Mr. Maggio agrees that when Mr. Brennan called him he did not perform an emergency radio broadcast “because the emergency was over in the same breath that it happened.” Asked why he would think that, he replied, “because we immediately received instructions from Foreman Brennan before we were stopped”. He says they got written permission from Foreman Brennan to proceed right after they stopped. Asked why he had not contacted the RTC or the Director to tell them they had violated Rule 42 he answered: “I did not because the Supervisor at Sudbury had called and instructed us to take the unit to the fuel stand and go to the station to await further instructions.”
Similarly he replied that he did not ask Foreman Brennan to report the incident because he had given them instructions already and “I thought everyone knew at the time”. Both Ms. Bujold and Mr. Maggio accept in retrospect that they should have broadcast the emergency and reported the incident right away. Mr. Maggio said it was not his intention to be untrustworthy, but at the time he was very shaken up and was feeling sick at the time and not thinking straight.
As to reporting Ms. Bujold replied, “I was under the assumption that everybody was aware because of the change in plans received from Supervisor Lawley in Sudbury.” She accepts she should not have made such an assumption.
Weighing the sequence of events and the various explanations, while the crew clearly failed in their broadcast and reporting responsibilities, I am not persuaded that this was in any attempt to cover up what had happened. The assumption that Mr. Brennan and the RTC knew what happened was not unreasonable. New instructions were received right away and clearance given to proceed. Also, the assumption was correct as they were met by managers for testing and briefing at the location to which they were directed.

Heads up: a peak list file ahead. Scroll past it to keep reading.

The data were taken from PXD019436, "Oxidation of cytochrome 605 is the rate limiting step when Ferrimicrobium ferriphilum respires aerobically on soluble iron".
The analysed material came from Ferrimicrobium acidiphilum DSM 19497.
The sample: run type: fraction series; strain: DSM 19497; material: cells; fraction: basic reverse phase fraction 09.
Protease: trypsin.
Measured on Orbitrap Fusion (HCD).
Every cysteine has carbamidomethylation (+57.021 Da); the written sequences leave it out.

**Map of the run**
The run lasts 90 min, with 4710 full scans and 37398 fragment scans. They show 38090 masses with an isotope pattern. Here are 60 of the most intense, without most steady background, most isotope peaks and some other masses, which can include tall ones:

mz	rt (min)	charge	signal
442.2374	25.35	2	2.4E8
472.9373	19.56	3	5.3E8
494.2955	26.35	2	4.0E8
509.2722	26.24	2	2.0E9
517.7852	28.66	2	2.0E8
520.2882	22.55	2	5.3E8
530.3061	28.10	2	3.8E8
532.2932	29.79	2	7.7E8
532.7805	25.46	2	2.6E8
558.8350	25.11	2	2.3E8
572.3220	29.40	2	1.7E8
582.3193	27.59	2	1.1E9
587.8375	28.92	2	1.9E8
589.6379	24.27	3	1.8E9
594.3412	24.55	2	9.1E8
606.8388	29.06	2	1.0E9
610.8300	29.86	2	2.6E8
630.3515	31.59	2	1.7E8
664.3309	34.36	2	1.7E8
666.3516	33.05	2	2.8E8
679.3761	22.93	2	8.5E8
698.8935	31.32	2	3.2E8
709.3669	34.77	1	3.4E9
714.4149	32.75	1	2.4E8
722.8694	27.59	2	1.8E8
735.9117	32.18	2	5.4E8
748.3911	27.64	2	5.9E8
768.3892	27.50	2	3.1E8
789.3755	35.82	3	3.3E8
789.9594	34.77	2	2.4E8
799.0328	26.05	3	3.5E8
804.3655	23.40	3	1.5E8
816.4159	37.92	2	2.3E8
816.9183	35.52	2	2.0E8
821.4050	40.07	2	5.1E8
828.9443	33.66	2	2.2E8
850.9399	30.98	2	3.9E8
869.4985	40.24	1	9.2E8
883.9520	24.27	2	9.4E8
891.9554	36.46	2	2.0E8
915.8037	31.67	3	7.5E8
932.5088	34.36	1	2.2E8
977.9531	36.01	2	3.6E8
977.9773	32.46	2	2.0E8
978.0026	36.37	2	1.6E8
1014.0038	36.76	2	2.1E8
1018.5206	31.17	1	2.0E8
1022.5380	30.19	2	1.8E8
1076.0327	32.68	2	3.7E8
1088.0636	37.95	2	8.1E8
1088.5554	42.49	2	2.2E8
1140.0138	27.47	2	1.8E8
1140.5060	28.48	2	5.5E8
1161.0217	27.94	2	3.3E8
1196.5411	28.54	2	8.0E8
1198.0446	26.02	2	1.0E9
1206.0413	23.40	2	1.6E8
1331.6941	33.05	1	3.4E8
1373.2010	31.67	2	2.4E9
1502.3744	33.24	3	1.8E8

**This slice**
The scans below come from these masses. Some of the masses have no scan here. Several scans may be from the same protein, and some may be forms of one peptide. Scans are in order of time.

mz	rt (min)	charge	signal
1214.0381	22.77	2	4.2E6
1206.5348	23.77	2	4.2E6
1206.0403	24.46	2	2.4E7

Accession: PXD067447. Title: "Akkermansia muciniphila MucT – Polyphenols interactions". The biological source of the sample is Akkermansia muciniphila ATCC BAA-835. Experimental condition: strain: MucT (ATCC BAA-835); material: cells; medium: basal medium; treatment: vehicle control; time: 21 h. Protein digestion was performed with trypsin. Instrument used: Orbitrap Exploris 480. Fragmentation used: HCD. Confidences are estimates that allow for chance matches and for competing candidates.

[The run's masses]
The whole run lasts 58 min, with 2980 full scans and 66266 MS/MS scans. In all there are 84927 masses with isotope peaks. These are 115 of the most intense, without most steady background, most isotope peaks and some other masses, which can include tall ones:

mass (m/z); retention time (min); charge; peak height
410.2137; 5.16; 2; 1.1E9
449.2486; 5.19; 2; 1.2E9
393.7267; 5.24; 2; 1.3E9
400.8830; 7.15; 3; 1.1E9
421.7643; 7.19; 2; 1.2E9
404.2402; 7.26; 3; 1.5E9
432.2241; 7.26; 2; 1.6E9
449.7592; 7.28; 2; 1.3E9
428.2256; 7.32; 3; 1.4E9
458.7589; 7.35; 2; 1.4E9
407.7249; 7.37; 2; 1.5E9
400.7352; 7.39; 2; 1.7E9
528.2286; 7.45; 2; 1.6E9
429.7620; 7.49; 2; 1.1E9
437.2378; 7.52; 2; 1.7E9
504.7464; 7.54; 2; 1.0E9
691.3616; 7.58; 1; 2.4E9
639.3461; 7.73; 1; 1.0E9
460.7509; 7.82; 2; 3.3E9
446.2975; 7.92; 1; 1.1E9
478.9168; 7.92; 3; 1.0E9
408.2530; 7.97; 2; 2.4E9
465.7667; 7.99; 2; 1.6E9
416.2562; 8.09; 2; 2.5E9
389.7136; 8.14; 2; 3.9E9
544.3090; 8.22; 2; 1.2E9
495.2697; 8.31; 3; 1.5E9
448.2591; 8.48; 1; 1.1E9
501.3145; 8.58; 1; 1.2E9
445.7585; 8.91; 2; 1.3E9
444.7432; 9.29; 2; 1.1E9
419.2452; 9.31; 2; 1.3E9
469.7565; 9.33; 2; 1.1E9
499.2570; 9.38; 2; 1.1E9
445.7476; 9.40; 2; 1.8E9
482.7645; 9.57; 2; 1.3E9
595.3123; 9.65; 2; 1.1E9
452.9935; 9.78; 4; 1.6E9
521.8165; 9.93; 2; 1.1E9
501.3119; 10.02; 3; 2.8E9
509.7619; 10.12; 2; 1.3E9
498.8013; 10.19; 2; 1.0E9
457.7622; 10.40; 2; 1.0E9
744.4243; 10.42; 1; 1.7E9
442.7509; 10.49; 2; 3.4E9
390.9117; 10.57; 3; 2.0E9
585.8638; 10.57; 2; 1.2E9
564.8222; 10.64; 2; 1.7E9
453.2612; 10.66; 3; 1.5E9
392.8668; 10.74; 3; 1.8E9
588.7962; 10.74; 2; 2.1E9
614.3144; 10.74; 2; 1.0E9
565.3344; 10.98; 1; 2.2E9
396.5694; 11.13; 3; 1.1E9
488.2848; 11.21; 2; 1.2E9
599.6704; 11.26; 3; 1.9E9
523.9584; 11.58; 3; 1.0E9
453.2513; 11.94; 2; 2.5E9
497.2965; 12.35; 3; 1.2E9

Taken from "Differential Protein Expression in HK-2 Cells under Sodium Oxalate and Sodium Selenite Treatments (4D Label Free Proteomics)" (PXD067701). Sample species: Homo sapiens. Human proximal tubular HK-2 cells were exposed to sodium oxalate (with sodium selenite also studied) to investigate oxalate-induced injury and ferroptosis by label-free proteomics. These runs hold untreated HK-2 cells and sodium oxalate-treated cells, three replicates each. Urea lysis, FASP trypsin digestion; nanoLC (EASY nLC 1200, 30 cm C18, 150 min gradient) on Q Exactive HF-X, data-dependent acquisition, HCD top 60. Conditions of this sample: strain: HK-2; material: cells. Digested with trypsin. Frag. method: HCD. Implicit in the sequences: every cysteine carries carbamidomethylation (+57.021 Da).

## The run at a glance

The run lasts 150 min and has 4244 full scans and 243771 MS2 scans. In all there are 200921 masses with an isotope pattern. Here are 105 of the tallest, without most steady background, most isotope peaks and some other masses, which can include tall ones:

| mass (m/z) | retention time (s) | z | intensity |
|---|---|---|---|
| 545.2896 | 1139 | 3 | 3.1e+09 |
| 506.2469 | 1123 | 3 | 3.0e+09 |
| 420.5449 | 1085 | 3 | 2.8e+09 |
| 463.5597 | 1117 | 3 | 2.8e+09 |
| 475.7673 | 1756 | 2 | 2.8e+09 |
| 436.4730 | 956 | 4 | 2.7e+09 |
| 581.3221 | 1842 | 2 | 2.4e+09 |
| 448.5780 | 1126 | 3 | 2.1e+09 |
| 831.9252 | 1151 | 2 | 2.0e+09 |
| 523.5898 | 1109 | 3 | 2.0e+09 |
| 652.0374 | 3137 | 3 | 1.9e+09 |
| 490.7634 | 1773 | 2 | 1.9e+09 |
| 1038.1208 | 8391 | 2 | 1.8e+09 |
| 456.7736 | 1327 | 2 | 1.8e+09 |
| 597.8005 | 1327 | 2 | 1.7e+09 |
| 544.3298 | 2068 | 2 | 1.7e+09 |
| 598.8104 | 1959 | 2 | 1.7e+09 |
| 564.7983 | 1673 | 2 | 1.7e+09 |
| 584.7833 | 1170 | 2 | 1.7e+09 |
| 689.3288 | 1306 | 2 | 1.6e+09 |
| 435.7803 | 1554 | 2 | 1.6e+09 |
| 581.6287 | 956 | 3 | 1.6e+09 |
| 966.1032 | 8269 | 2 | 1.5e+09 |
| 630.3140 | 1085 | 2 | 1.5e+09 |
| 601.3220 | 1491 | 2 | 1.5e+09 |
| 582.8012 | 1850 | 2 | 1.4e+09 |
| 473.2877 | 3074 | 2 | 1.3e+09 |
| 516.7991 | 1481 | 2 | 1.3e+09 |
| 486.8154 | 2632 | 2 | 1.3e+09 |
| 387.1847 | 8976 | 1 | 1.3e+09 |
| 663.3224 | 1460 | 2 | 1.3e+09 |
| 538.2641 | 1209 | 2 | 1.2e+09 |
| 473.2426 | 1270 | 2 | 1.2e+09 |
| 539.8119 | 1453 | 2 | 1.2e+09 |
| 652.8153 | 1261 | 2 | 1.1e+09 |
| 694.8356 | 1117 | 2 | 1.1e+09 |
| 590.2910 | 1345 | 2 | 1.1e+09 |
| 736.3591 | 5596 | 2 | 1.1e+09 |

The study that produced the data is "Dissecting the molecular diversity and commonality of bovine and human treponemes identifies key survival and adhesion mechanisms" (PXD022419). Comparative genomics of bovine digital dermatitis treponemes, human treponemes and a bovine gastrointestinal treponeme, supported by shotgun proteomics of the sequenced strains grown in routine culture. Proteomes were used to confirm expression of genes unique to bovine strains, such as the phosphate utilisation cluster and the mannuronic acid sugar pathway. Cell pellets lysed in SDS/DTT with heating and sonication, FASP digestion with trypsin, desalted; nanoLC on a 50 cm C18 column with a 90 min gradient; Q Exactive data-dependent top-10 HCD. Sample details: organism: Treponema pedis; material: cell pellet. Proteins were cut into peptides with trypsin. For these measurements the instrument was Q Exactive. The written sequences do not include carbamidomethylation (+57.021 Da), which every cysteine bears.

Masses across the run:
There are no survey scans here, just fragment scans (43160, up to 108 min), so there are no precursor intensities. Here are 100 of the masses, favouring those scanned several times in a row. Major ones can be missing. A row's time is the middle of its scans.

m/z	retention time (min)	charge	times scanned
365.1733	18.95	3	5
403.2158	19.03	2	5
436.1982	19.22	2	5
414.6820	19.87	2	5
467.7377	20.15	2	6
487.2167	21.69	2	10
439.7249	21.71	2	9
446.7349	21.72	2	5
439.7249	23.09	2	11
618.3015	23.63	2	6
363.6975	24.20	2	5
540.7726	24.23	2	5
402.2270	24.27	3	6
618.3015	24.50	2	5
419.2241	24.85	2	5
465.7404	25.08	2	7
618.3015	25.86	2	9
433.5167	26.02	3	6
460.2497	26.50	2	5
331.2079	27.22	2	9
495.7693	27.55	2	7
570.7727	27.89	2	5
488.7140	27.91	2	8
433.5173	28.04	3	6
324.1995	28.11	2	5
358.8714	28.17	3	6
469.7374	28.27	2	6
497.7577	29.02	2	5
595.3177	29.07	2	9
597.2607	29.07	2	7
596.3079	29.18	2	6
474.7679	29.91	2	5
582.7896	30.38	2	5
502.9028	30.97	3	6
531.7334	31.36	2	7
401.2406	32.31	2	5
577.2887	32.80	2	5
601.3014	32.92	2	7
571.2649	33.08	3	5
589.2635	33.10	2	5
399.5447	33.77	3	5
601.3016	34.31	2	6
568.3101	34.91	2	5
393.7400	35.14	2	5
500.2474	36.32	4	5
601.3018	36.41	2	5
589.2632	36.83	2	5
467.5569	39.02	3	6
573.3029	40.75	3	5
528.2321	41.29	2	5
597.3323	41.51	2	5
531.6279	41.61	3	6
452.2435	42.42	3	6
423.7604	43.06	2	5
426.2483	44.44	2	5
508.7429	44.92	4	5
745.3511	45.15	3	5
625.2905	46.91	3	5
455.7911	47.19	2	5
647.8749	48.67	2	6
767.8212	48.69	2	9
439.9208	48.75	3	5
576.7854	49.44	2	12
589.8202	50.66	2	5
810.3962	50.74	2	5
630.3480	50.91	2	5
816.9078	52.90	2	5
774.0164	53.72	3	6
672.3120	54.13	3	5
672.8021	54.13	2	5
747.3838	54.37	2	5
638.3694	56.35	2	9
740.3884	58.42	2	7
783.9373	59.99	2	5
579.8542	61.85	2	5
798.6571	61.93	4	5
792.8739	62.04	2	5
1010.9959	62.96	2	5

The Company has established that this crew missed the red flag, violated the protected area by their initial mistake over mile 79, and by failing to recheck the documentation. They also failed to broadcast and report, but, I find, without any intent to deceive or cover up. In fact, and in terms of crew member responsibility, both violated the same rules and are equally culpable.
The question is then – was Ms. Bujold’s dismissal excessive? The Employer’s position is that it was not, based on the grievor’s record and the seriousness of the offence. Ms. Bujold had been employed for seven years at the point of dismissal. Prior offences were:
2016 14 Suspension CA/Not assigned/14
In connection with your tour of duty on Assignment U51-11 on January 11, 2016, specifically the derailment of 2 empty cars on the west end crossing leading into rip 1 to 4.
2016 30 Other CA/Not assigned/0
This letter will advise and confirm that you have been assessed a thirty (30) day unpaid suspension in connection with your E test failure in accordance with your violation of Policy 4320 the cellular phone policy while on duty on Assignment U54-06 on January 06, 2016. A violation of: General Rule Section 2 item (d) viii. Your suspension will commence Monday March 21, 2016 at 0001 with a return date April 19, 2016 at 2359.
2015 30 Suspension Suspension
Dear Jennifer, Please be advised that you have been assessed with a thirty (30) day uncompensated suspension for violation of CROR 114 and 115(a) while working on assignment U51-25 on October 25, 2015 which resulted in a run thru switch and derailing three cars at the west end of Sudbury yard.
2013 10 Demerits AOR-PTS